Spokesman: We're trying… I mean, I think… everyone is… on the Secretariat's side is fully aware of the importance of the issues being debated here, the investments that Member States and that civil society make into coming here. Our goal is to make sure that the UN's work goes forward and that people are safe.
Correspondent: I have just one quick follow‑up based on that.
Spokesman: Don't be shy.
Question: There were several delegates today in the briefing, Jamaica among them, who brought up the possibility that the UN might help many of these delegates, CSOs [civil society organizations], who were coming, planning to come, to CSW, many of them from small and developing countries who bought non-refundable plane tickets, don't have cancellation coverage, if there was something that the UN could do to help them get reimbursed. For example, the suggestion from Jamaica was to liaise with airlines. Is there something that the UN could do?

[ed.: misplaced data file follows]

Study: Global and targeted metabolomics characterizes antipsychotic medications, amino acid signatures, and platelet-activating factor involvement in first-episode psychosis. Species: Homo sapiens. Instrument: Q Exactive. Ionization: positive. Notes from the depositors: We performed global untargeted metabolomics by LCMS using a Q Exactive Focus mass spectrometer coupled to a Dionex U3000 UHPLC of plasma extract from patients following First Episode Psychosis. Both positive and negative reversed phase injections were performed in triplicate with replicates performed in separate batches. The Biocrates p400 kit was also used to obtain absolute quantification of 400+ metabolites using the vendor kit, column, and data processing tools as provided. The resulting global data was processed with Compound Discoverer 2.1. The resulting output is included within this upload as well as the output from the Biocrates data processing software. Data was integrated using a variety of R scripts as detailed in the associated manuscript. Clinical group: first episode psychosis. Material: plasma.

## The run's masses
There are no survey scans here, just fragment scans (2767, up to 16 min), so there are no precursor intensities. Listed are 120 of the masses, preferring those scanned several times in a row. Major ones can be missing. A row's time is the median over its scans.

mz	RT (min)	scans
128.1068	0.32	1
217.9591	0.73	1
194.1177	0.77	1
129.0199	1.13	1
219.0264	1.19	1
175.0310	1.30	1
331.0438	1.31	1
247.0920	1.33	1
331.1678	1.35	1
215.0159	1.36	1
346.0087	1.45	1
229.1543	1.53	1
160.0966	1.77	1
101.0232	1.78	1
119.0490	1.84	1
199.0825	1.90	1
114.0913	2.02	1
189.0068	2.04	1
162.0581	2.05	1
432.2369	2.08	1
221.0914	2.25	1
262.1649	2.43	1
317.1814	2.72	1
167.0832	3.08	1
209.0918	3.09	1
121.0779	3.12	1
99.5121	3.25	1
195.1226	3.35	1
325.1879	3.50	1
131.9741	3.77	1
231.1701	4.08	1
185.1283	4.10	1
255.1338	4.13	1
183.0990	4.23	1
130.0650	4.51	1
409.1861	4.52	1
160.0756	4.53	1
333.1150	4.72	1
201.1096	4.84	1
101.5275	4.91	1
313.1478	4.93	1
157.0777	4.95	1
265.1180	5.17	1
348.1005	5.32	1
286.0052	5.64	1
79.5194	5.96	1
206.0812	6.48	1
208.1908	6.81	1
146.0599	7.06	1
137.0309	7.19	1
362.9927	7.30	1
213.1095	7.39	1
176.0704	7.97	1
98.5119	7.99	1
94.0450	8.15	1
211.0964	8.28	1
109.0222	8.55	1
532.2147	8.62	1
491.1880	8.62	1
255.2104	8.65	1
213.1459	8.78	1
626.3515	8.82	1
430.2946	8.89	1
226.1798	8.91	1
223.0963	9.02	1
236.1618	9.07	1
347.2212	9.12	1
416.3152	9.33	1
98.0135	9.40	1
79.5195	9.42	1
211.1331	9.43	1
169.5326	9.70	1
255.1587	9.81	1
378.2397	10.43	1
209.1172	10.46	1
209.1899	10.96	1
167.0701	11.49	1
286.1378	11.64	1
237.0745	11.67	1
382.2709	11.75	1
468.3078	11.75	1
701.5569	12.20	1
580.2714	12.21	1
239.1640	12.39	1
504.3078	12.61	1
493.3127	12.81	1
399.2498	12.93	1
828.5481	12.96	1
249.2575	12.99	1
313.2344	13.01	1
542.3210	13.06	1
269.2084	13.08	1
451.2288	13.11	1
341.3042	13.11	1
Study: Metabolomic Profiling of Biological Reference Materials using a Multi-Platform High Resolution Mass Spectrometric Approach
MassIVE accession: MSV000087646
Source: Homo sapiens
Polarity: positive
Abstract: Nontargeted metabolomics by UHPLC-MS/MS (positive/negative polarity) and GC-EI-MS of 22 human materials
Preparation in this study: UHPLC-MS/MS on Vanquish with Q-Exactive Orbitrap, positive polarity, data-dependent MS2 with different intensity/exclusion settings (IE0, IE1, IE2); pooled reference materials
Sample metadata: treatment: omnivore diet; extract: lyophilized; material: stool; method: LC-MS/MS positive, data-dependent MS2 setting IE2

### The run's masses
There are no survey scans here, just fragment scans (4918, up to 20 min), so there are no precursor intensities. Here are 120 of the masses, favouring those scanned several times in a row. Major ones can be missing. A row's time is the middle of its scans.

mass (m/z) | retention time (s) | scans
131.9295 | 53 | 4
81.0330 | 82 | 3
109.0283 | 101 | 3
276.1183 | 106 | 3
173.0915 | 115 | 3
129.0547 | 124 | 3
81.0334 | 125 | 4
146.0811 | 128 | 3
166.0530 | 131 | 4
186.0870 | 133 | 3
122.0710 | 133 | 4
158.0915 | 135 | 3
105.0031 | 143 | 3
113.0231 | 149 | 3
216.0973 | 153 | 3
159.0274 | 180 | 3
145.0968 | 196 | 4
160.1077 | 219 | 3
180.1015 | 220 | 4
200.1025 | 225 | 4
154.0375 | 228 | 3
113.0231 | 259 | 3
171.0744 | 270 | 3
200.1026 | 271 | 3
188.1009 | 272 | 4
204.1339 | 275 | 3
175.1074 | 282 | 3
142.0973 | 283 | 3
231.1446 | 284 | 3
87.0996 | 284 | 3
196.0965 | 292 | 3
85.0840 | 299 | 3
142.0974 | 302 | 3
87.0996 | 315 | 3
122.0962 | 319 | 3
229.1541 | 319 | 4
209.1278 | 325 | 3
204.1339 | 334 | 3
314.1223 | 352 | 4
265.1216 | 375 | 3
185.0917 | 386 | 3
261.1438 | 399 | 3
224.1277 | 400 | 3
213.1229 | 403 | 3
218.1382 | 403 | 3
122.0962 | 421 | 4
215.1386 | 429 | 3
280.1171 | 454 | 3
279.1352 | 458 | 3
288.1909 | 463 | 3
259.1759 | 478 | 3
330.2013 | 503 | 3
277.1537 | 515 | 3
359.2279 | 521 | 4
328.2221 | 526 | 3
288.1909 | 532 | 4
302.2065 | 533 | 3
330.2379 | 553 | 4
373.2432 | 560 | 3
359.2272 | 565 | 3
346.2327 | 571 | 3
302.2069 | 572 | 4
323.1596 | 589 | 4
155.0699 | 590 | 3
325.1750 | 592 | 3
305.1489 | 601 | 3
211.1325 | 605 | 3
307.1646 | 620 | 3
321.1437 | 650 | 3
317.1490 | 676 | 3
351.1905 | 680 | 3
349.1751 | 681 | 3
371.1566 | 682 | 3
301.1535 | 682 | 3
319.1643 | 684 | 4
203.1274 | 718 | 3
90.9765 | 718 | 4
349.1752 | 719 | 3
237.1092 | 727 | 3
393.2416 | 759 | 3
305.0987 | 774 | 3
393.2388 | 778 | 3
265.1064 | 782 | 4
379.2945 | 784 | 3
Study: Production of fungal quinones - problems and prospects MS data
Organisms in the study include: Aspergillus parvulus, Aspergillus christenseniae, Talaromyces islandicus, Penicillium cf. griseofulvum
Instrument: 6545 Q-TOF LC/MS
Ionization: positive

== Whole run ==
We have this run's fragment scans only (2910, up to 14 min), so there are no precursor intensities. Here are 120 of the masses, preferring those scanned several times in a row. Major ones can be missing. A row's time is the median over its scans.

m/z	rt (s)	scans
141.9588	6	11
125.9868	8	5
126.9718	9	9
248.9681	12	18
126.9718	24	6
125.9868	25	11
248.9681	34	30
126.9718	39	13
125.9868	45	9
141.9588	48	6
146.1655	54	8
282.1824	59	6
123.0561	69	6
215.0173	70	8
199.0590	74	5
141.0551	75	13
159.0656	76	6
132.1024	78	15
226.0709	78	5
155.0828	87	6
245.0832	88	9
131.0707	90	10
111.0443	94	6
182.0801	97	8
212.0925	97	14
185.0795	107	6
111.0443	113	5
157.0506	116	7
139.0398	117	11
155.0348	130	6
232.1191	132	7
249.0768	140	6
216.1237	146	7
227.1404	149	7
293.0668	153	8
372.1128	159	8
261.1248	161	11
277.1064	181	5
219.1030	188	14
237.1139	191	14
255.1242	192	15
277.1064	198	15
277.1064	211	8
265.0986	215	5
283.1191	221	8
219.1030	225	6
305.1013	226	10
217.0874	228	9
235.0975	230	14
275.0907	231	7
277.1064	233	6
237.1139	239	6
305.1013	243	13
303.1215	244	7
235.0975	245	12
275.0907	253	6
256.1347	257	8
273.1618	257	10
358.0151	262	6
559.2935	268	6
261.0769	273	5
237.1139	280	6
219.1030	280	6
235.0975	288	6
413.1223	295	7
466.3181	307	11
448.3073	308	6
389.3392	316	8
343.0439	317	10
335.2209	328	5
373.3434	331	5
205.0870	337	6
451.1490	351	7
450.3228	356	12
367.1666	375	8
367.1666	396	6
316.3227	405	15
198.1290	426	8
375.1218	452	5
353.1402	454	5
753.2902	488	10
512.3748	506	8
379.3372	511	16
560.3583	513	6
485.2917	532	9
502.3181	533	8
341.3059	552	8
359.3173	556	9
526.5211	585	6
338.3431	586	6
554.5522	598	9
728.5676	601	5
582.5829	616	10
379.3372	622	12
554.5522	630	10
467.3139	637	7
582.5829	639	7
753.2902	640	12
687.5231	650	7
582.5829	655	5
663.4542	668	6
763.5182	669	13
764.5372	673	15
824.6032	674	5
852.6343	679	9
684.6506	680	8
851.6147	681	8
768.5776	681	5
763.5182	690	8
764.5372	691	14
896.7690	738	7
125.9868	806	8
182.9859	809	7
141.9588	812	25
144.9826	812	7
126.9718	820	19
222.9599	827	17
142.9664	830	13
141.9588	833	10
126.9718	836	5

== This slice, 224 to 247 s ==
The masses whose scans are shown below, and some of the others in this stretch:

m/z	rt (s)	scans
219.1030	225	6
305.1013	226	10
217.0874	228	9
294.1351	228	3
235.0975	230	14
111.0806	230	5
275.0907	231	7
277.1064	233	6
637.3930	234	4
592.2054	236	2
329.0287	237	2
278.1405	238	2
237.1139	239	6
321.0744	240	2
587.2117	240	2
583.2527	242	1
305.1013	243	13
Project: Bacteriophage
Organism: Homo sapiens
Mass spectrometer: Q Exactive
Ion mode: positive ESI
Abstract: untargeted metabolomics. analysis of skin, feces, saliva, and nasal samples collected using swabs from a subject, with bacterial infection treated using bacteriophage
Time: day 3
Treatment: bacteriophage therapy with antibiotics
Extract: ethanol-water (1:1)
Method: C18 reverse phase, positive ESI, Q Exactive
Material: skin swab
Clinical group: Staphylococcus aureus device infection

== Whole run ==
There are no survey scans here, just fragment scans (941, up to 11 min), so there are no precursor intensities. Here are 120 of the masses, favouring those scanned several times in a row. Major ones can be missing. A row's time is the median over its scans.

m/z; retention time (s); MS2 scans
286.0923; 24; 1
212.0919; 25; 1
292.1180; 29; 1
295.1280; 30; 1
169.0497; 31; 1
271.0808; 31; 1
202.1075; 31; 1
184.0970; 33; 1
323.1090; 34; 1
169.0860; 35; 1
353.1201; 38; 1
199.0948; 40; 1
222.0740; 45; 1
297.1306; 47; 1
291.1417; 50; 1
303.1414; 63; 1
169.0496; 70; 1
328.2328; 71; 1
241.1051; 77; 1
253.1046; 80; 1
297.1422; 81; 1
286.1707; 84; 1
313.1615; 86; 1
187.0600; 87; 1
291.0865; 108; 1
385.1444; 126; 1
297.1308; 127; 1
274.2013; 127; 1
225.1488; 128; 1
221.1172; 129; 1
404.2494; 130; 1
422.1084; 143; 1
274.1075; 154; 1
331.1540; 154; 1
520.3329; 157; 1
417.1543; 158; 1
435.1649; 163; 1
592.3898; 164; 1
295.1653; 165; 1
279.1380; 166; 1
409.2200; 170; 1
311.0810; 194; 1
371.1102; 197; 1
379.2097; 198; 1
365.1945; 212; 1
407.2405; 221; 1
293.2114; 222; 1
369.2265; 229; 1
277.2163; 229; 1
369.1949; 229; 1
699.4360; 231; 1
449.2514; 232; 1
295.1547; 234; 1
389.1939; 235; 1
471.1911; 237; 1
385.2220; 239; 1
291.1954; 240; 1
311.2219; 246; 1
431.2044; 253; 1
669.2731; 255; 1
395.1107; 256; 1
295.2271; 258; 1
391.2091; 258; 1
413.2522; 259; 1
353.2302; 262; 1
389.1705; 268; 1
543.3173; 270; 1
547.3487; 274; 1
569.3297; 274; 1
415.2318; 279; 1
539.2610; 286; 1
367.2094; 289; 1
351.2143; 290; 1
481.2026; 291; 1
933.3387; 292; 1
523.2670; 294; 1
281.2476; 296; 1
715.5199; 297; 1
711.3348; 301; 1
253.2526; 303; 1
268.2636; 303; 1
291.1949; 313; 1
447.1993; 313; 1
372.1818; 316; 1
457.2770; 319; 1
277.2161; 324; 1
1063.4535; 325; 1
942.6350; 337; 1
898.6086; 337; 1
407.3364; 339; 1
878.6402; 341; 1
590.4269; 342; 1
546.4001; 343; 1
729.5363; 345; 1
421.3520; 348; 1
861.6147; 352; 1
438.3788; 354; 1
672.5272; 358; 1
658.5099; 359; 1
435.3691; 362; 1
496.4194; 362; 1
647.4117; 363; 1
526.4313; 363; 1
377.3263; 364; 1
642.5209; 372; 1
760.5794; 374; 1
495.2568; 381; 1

Spokesman: Listen, I know these issues came up. There is nothing in the Secretariat's budget to cover that. I think it's a question you… that may be explored with UN-Women. We will, of course, be as helpful as possible, and we're very cognizant of the sacrifices that civil society organizations make, especially those from the developing world who may be strapped for cash. Benno?
Question: Thank you. So, there are reports that Turkey is sending refugees to the border with Greece to increase the pressure on the European Union in the conflict with Syria. I wonder if the SG has a direct message to countries, like in this case Turkey, which are trying to influence global politics on the back of refugees?
Spokesman: Look, I would refer to what I just read out from UNHCR, which… they are the lead on this. Where our concern is with the well‑being of people, and States have a responsibility to ensure that people are treated with dignity and that their rights are respected. But, again, that's… this whole issue is one that UNHCR is in the lead on.